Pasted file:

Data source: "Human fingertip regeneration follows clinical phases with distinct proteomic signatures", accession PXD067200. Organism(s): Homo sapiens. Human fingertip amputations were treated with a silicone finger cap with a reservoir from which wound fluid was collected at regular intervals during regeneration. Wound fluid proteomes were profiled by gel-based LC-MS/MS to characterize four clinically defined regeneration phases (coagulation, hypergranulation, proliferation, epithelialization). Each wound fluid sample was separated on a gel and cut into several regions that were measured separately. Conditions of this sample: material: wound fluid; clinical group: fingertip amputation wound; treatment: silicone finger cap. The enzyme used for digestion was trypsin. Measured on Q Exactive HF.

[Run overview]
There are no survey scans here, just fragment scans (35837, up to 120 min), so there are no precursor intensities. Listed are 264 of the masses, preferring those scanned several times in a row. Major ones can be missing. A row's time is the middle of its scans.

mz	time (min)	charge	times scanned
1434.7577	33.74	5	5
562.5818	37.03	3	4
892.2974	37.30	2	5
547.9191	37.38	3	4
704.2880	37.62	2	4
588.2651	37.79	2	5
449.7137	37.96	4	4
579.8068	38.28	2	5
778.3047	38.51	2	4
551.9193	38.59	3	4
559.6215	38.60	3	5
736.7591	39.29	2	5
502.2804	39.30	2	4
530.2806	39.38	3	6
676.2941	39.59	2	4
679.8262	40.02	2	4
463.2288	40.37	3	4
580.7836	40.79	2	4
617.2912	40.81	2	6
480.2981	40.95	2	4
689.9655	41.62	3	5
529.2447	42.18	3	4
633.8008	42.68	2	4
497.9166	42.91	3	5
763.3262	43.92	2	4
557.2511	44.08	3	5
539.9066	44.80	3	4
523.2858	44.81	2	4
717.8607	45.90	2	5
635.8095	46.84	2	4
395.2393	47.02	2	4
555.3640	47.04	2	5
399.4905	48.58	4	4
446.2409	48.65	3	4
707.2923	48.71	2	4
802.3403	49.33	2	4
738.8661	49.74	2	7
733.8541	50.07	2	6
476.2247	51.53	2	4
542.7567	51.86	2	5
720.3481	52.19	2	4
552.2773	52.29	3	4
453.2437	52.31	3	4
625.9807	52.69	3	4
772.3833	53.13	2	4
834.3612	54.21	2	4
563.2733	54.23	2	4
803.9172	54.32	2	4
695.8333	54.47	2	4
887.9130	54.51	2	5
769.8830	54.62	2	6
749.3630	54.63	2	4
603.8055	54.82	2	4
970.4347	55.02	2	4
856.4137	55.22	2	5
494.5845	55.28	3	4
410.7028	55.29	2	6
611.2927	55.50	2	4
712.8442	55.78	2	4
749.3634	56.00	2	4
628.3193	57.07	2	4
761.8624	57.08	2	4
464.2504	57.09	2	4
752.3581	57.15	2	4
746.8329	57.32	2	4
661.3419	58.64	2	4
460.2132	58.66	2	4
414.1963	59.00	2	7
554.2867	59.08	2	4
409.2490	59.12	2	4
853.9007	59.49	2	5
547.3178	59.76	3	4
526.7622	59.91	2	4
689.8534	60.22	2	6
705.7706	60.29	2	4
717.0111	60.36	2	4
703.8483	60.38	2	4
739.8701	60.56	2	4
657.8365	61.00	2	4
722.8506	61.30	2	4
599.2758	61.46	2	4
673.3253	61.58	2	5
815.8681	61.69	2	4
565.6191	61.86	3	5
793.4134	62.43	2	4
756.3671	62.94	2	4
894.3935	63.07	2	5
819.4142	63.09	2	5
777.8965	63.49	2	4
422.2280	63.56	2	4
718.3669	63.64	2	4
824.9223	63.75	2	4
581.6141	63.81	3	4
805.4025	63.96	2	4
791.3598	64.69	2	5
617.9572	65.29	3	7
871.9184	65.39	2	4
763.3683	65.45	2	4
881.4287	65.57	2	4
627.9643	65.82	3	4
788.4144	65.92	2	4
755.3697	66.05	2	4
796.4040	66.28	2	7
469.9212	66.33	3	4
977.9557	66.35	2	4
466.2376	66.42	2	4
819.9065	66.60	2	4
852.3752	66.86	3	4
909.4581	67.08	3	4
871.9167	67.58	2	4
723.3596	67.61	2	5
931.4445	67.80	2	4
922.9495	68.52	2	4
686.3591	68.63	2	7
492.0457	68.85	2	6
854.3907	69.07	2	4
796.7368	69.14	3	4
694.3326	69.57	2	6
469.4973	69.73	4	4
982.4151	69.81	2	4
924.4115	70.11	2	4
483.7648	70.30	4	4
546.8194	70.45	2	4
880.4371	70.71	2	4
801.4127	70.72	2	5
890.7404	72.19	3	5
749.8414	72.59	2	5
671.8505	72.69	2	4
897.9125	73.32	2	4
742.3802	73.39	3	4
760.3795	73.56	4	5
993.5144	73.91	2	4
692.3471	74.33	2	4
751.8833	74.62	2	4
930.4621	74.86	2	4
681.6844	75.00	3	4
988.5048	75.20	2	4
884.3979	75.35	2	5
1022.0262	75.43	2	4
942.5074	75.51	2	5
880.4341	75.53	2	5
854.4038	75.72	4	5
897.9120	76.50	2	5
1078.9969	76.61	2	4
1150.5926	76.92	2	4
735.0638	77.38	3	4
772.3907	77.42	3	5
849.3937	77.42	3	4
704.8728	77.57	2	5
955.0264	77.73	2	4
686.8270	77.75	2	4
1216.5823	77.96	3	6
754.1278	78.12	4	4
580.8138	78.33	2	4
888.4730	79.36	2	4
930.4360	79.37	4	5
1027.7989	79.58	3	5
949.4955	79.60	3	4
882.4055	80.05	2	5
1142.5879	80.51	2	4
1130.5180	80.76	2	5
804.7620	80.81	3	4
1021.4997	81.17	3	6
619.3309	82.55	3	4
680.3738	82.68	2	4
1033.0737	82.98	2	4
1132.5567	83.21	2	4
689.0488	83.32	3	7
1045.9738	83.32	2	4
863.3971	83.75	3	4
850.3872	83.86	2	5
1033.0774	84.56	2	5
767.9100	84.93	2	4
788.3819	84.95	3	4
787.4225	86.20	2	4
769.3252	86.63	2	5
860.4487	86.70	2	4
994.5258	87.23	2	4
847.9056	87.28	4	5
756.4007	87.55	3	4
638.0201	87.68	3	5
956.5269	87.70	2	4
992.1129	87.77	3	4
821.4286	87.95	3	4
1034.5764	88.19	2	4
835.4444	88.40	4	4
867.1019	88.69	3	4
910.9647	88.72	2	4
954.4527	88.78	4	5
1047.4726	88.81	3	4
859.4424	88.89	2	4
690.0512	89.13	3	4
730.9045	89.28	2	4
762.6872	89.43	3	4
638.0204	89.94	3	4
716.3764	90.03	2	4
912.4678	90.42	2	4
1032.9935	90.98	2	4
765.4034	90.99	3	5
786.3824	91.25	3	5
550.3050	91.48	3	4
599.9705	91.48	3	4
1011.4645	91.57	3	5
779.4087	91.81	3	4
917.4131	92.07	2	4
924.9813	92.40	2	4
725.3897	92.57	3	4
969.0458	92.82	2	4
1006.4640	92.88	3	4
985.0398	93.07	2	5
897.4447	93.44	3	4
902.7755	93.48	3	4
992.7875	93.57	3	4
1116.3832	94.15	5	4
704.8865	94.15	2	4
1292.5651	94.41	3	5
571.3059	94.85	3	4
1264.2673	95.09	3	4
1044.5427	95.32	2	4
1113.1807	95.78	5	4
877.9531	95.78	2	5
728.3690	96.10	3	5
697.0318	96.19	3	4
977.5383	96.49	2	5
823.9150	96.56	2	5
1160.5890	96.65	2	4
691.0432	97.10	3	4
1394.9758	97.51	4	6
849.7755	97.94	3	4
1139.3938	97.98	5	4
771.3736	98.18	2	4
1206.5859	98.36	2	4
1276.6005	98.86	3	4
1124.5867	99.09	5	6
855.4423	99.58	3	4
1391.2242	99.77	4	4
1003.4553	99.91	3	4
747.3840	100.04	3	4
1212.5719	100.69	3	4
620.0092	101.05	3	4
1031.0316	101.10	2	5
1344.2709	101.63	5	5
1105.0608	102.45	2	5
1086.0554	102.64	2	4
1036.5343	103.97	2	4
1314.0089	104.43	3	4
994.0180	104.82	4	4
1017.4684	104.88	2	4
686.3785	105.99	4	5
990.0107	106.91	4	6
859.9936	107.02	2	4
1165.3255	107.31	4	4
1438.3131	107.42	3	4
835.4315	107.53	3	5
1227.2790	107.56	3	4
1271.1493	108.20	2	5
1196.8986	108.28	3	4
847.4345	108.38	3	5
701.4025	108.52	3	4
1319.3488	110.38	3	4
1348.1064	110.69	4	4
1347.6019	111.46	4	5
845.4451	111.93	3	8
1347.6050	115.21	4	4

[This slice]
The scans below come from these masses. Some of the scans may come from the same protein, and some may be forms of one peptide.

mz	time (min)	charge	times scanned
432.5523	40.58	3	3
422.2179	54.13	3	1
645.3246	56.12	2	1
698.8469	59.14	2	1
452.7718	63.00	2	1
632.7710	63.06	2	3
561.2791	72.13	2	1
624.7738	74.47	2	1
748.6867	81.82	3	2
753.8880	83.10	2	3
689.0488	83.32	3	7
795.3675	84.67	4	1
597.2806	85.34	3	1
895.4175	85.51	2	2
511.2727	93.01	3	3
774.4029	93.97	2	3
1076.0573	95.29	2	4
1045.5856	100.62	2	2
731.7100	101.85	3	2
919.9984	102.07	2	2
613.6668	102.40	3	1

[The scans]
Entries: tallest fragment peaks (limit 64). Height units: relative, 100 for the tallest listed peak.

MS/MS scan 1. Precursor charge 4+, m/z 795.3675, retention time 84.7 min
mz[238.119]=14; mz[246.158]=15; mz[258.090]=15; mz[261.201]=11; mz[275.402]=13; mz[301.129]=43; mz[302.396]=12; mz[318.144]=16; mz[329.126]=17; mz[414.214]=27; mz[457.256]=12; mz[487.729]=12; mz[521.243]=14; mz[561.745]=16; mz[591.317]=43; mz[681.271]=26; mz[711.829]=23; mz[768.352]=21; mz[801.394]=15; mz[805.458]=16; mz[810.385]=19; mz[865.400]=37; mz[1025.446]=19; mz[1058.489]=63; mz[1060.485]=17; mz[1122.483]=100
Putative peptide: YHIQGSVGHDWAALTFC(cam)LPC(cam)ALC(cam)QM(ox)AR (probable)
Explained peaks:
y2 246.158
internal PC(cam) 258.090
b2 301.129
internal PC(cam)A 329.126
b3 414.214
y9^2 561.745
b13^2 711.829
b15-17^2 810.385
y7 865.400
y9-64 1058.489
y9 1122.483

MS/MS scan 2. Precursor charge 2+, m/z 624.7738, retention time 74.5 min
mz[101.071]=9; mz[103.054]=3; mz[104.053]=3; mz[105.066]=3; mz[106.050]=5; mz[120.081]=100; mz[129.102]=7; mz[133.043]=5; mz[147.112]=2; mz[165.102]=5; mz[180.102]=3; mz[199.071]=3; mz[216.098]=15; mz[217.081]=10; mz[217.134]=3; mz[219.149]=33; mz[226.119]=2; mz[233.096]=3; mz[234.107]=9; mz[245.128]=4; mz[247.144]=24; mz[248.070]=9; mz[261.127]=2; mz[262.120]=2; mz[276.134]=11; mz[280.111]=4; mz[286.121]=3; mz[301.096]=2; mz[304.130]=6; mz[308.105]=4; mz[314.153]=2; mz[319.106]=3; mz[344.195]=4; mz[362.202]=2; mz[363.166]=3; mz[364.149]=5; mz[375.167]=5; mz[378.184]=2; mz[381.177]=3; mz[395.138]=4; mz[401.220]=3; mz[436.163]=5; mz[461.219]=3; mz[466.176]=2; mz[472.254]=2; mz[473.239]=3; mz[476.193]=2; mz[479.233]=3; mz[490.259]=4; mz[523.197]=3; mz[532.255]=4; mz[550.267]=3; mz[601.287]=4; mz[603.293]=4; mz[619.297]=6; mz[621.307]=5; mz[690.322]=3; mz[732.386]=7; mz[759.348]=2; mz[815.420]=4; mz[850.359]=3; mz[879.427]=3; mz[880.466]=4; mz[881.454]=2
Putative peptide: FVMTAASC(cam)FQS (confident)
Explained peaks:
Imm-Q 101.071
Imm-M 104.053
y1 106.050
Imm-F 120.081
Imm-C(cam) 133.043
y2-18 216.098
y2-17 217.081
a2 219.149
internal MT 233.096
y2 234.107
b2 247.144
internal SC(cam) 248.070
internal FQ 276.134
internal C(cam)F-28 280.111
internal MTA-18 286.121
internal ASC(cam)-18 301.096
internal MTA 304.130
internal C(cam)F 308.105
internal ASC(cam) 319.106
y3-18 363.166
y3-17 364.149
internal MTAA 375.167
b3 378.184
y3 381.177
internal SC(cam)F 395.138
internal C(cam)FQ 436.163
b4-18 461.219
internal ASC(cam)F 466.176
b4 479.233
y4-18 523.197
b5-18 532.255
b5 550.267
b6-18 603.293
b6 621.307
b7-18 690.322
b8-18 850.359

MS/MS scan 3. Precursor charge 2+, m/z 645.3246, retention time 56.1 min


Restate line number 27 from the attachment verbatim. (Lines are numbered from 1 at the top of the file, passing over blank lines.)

633.8008	42.68	2	4